Good rub­ber is cru­cial

Bet­ter tyres are needed to trans­form the MT-09 SP

MCN - - LONG-TERM TESTS - Matt Wildee, Se­nior Ed­i­tor Sports­bike fan loves dis­tance and track rid­ing

Yamaha’s MT-09 SP is a lovely mo­tor­cy­cle that as stan­dard is only dragged down by two things; the harsh out-of-the-crate sus­pen­sion set­tings and the poor qual­ity of the OE tyres. Ja­panese man­u­fac­tur­ers are no­to­ri­ous for driv­ing very hard bar­gains when it comes to OE rub­ber while at the same time hav­ing very spe­cific re­quire­ments for things like longevity and sta­bil­ity. The end re­sult is that the stock Bridge­stone S20s are very dif­fer­ent from the ones you’d buy from a dealer; right down to com­pound and con­struc­tion. Sim­ply, they let down a bril­liant bike. Slow to warm up, they of­fer very lit­tle in the way of feel and un­nerve you in the wet. How­ever, in the dry on an abra­sive road sur­face they of­fer enough grip and I found their in­her­ent harsh­ness was re­duced if I low­ered rear tyre pres­sure to 36psi. But there was a price for this. Af­ter 1500 miles they were start­ing to square off and han­dling de­te­ri­o­rated rapidly, pick­ing up on cam­ber changes and need­ing more ef­fort from the bars. My re­place­ment was Miche­lin’s Power RS. De­signed as a fast road tyre that Miche­lin claim can han­dle de­cent track use, they fit­ted the bill per­fectly. A multi-com­pound tyre, they fol­low the tra­di­tion of a sili­carich, harder cen­tre and softer edges with very lit­tle tread. Han­dling was in­stantly im­proved. Ride-qual­ity, steer­ing and chas­sis feel moved a step for­ward, im­bu­ing the MT with a weight­less qual­ity and giv­ing the con­fi­dence to use the triple’s joy­ous torque on cor­ner ex­its. They’re sur­pris­ingly good in the wet, too. On track, it was much of the same; although Cad­well Park on a very hot sum­mer’s day meant lo­calised over­heat­ing when I pushed re­ally hard, but even they re­mained friendly. Best of all, they lasted more than 3000 road miles af­ter the track­day and, although they’d started to square, the bike still han­dled well.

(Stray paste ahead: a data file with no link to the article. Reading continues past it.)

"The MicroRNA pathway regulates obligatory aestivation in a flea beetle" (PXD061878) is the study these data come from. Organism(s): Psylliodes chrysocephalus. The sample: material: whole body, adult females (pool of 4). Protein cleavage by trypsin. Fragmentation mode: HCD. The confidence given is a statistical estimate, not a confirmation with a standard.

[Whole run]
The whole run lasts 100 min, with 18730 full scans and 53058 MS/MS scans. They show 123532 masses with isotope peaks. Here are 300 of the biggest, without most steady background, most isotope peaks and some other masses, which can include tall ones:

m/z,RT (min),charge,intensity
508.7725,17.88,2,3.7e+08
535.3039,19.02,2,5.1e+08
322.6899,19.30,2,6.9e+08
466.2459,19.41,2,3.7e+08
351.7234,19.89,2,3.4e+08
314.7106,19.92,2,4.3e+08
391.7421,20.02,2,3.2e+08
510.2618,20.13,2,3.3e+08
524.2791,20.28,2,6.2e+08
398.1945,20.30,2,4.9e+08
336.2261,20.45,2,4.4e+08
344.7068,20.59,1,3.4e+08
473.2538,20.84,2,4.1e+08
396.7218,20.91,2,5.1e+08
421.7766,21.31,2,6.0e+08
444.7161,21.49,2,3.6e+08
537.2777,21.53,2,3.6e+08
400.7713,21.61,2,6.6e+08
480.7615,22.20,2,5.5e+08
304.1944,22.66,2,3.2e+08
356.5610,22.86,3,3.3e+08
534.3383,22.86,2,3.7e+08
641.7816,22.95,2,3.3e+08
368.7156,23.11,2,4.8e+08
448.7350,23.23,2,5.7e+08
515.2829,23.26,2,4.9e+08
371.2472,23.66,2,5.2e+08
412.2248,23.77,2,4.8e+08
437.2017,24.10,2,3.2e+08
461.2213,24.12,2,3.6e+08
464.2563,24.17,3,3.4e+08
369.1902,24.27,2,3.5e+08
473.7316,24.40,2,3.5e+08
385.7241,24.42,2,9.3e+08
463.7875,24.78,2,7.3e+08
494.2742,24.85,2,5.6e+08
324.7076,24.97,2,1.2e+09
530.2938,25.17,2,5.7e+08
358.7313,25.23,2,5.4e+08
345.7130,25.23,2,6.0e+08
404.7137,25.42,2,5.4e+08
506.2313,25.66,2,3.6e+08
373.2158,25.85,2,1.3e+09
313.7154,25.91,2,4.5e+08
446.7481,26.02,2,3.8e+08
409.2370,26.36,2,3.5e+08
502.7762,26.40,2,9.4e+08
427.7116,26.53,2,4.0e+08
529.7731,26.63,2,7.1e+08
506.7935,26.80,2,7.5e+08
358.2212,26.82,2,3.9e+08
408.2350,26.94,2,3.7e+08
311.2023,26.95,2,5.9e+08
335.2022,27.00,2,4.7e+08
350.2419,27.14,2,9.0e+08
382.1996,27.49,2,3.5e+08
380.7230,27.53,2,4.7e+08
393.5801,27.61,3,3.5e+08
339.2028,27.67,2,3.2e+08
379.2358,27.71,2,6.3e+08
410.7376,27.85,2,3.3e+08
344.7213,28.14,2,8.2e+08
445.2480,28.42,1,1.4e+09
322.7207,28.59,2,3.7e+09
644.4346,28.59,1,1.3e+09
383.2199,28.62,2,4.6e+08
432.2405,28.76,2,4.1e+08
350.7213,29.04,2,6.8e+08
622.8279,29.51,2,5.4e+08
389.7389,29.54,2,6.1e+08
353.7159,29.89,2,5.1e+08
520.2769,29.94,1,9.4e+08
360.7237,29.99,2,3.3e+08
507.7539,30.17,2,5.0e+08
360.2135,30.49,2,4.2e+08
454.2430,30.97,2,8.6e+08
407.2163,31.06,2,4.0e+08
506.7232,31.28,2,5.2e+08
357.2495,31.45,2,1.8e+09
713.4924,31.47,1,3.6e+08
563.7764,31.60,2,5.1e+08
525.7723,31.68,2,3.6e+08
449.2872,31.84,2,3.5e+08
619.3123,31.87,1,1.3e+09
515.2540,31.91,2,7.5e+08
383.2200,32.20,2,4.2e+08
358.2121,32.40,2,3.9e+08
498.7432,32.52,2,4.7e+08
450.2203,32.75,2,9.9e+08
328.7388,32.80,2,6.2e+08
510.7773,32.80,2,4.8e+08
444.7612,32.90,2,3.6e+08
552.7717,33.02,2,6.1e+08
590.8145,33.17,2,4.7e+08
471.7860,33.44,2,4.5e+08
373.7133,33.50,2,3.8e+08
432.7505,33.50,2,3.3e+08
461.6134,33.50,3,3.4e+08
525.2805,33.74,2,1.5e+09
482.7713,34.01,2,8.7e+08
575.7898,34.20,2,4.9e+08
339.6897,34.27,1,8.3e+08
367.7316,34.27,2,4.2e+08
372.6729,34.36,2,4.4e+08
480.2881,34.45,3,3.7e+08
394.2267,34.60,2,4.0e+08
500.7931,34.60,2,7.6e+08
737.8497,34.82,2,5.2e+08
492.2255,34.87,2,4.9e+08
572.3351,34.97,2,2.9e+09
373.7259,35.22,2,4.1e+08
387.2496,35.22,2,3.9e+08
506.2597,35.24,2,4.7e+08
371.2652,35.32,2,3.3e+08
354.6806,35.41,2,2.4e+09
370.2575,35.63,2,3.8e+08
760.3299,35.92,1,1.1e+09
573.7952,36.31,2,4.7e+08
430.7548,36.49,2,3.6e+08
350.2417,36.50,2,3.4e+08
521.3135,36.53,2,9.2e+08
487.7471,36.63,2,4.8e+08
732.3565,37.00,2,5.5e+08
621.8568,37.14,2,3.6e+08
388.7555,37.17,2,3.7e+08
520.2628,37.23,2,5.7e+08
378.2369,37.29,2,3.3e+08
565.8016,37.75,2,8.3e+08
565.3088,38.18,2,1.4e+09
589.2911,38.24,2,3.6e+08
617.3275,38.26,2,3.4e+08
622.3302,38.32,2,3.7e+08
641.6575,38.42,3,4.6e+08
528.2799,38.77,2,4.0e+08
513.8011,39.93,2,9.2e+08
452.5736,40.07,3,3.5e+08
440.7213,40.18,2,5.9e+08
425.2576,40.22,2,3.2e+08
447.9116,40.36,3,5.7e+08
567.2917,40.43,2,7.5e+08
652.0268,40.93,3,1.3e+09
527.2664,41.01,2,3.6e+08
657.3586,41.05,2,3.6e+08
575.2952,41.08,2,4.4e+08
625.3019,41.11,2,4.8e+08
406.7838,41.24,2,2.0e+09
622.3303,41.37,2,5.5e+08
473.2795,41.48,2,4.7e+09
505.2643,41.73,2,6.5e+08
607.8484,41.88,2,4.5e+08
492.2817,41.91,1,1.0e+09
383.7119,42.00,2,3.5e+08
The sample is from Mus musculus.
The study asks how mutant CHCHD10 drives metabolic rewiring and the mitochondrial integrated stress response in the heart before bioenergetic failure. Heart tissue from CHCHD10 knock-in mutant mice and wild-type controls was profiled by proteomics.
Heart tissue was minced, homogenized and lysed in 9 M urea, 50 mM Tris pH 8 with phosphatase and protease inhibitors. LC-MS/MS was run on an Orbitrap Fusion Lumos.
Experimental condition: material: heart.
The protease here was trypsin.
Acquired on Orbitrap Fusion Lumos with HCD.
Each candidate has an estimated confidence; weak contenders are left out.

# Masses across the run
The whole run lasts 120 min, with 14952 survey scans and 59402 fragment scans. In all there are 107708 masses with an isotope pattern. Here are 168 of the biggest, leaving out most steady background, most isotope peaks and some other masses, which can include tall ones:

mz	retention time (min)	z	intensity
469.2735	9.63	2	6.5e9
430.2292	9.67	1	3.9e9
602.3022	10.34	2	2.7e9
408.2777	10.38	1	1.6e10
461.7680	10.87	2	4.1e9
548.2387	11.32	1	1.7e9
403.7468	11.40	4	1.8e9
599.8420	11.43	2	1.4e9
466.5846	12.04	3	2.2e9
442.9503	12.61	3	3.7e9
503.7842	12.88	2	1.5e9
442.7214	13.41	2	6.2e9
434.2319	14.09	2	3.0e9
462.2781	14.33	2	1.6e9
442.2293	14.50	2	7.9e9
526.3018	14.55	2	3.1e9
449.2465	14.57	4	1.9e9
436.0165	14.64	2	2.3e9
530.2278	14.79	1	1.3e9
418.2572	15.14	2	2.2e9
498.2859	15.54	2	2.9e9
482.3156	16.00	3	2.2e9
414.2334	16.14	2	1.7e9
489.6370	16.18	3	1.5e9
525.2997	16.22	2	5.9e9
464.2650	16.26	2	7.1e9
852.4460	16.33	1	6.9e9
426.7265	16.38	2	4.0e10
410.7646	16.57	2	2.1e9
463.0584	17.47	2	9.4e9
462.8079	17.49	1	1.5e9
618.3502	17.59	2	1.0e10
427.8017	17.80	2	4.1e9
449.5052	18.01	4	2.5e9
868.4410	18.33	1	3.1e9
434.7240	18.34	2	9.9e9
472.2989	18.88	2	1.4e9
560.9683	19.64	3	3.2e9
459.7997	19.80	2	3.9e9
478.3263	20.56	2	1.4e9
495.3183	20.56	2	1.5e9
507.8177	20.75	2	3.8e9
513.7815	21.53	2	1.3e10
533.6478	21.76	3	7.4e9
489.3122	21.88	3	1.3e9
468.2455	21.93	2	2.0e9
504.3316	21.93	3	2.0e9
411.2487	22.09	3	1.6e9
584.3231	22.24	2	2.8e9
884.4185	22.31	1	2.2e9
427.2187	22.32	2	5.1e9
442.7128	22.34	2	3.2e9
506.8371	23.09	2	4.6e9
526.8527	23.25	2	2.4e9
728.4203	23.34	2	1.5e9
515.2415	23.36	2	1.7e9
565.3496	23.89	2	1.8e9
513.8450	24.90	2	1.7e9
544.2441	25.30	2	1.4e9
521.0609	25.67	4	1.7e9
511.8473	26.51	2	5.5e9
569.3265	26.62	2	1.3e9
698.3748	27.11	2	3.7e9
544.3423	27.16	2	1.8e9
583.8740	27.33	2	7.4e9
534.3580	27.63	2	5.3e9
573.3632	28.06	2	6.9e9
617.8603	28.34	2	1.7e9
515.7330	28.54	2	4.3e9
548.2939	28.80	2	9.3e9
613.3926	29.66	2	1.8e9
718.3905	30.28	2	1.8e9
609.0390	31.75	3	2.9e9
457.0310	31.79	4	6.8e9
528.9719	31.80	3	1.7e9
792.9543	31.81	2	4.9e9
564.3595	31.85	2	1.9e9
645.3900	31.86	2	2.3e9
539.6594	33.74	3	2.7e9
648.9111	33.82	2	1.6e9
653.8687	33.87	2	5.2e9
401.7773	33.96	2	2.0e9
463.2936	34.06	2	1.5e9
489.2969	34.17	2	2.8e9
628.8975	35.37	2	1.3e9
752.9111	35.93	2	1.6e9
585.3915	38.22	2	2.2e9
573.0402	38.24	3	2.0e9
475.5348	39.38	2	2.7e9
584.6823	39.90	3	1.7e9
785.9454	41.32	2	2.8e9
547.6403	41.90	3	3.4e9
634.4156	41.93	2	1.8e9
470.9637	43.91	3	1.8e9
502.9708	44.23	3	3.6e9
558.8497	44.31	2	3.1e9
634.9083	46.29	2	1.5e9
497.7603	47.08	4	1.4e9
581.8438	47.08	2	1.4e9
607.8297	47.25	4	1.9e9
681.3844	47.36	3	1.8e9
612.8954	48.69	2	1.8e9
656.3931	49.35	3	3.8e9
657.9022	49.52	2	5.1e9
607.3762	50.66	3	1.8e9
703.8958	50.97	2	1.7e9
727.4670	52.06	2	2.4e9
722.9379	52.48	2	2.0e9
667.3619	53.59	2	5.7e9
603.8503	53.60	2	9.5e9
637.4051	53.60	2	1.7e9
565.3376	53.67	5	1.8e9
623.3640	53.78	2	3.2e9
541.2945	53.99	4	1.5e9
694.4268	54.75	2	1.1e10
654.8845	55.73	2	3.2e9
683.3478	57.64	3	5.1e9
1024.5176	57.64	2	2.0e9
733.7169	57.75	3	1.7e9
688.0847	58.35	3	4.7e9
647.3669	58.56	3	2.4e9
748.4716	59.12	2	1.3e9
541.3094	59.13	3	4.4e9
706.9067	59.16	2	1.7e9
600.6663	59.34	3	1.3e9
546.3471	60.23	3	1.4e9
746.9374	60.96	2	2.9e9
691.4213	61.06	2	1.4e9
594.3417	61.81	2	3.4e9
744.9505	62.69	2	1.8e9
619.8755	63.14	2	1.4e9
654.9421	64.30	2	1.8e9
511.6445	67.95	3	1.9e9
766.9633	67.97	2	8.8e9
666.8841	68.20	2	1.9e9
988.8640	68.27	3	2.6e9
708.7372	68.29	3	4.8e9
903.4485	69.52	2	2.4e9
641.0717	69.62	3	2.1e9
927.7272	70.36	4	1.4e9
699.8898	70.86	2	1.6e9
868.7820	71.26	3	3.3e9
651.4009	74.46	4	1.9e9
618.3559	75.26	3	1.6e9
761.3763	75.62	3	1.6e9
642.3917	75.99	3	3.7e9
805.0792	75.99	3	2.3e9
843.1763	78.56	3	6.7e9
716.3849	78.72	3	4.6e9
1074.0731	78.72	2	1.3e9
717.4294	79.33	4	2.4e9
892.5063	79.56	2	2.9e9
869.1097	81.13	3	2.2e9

Since then I’ve also tried ri­val Pirelli’s Di­ablo Rosso Corsa II and Dun­lop’s SportS­mart TT. Both are slightly grip­pier track tyres but the Yamaha doesn’t steer as well on the Pirellis and the Dun­lop’s stiff car­cass means its on-road ride qual­ity is worse. But if you own an MT-09 SP, any of th­ese three will help un­lock its true po­ten­tial.

Track days have ben­e­fit­ted from Matt’s tyre change

Newspapers in English

Newspapers from UK

© PressReader. All rights reserved.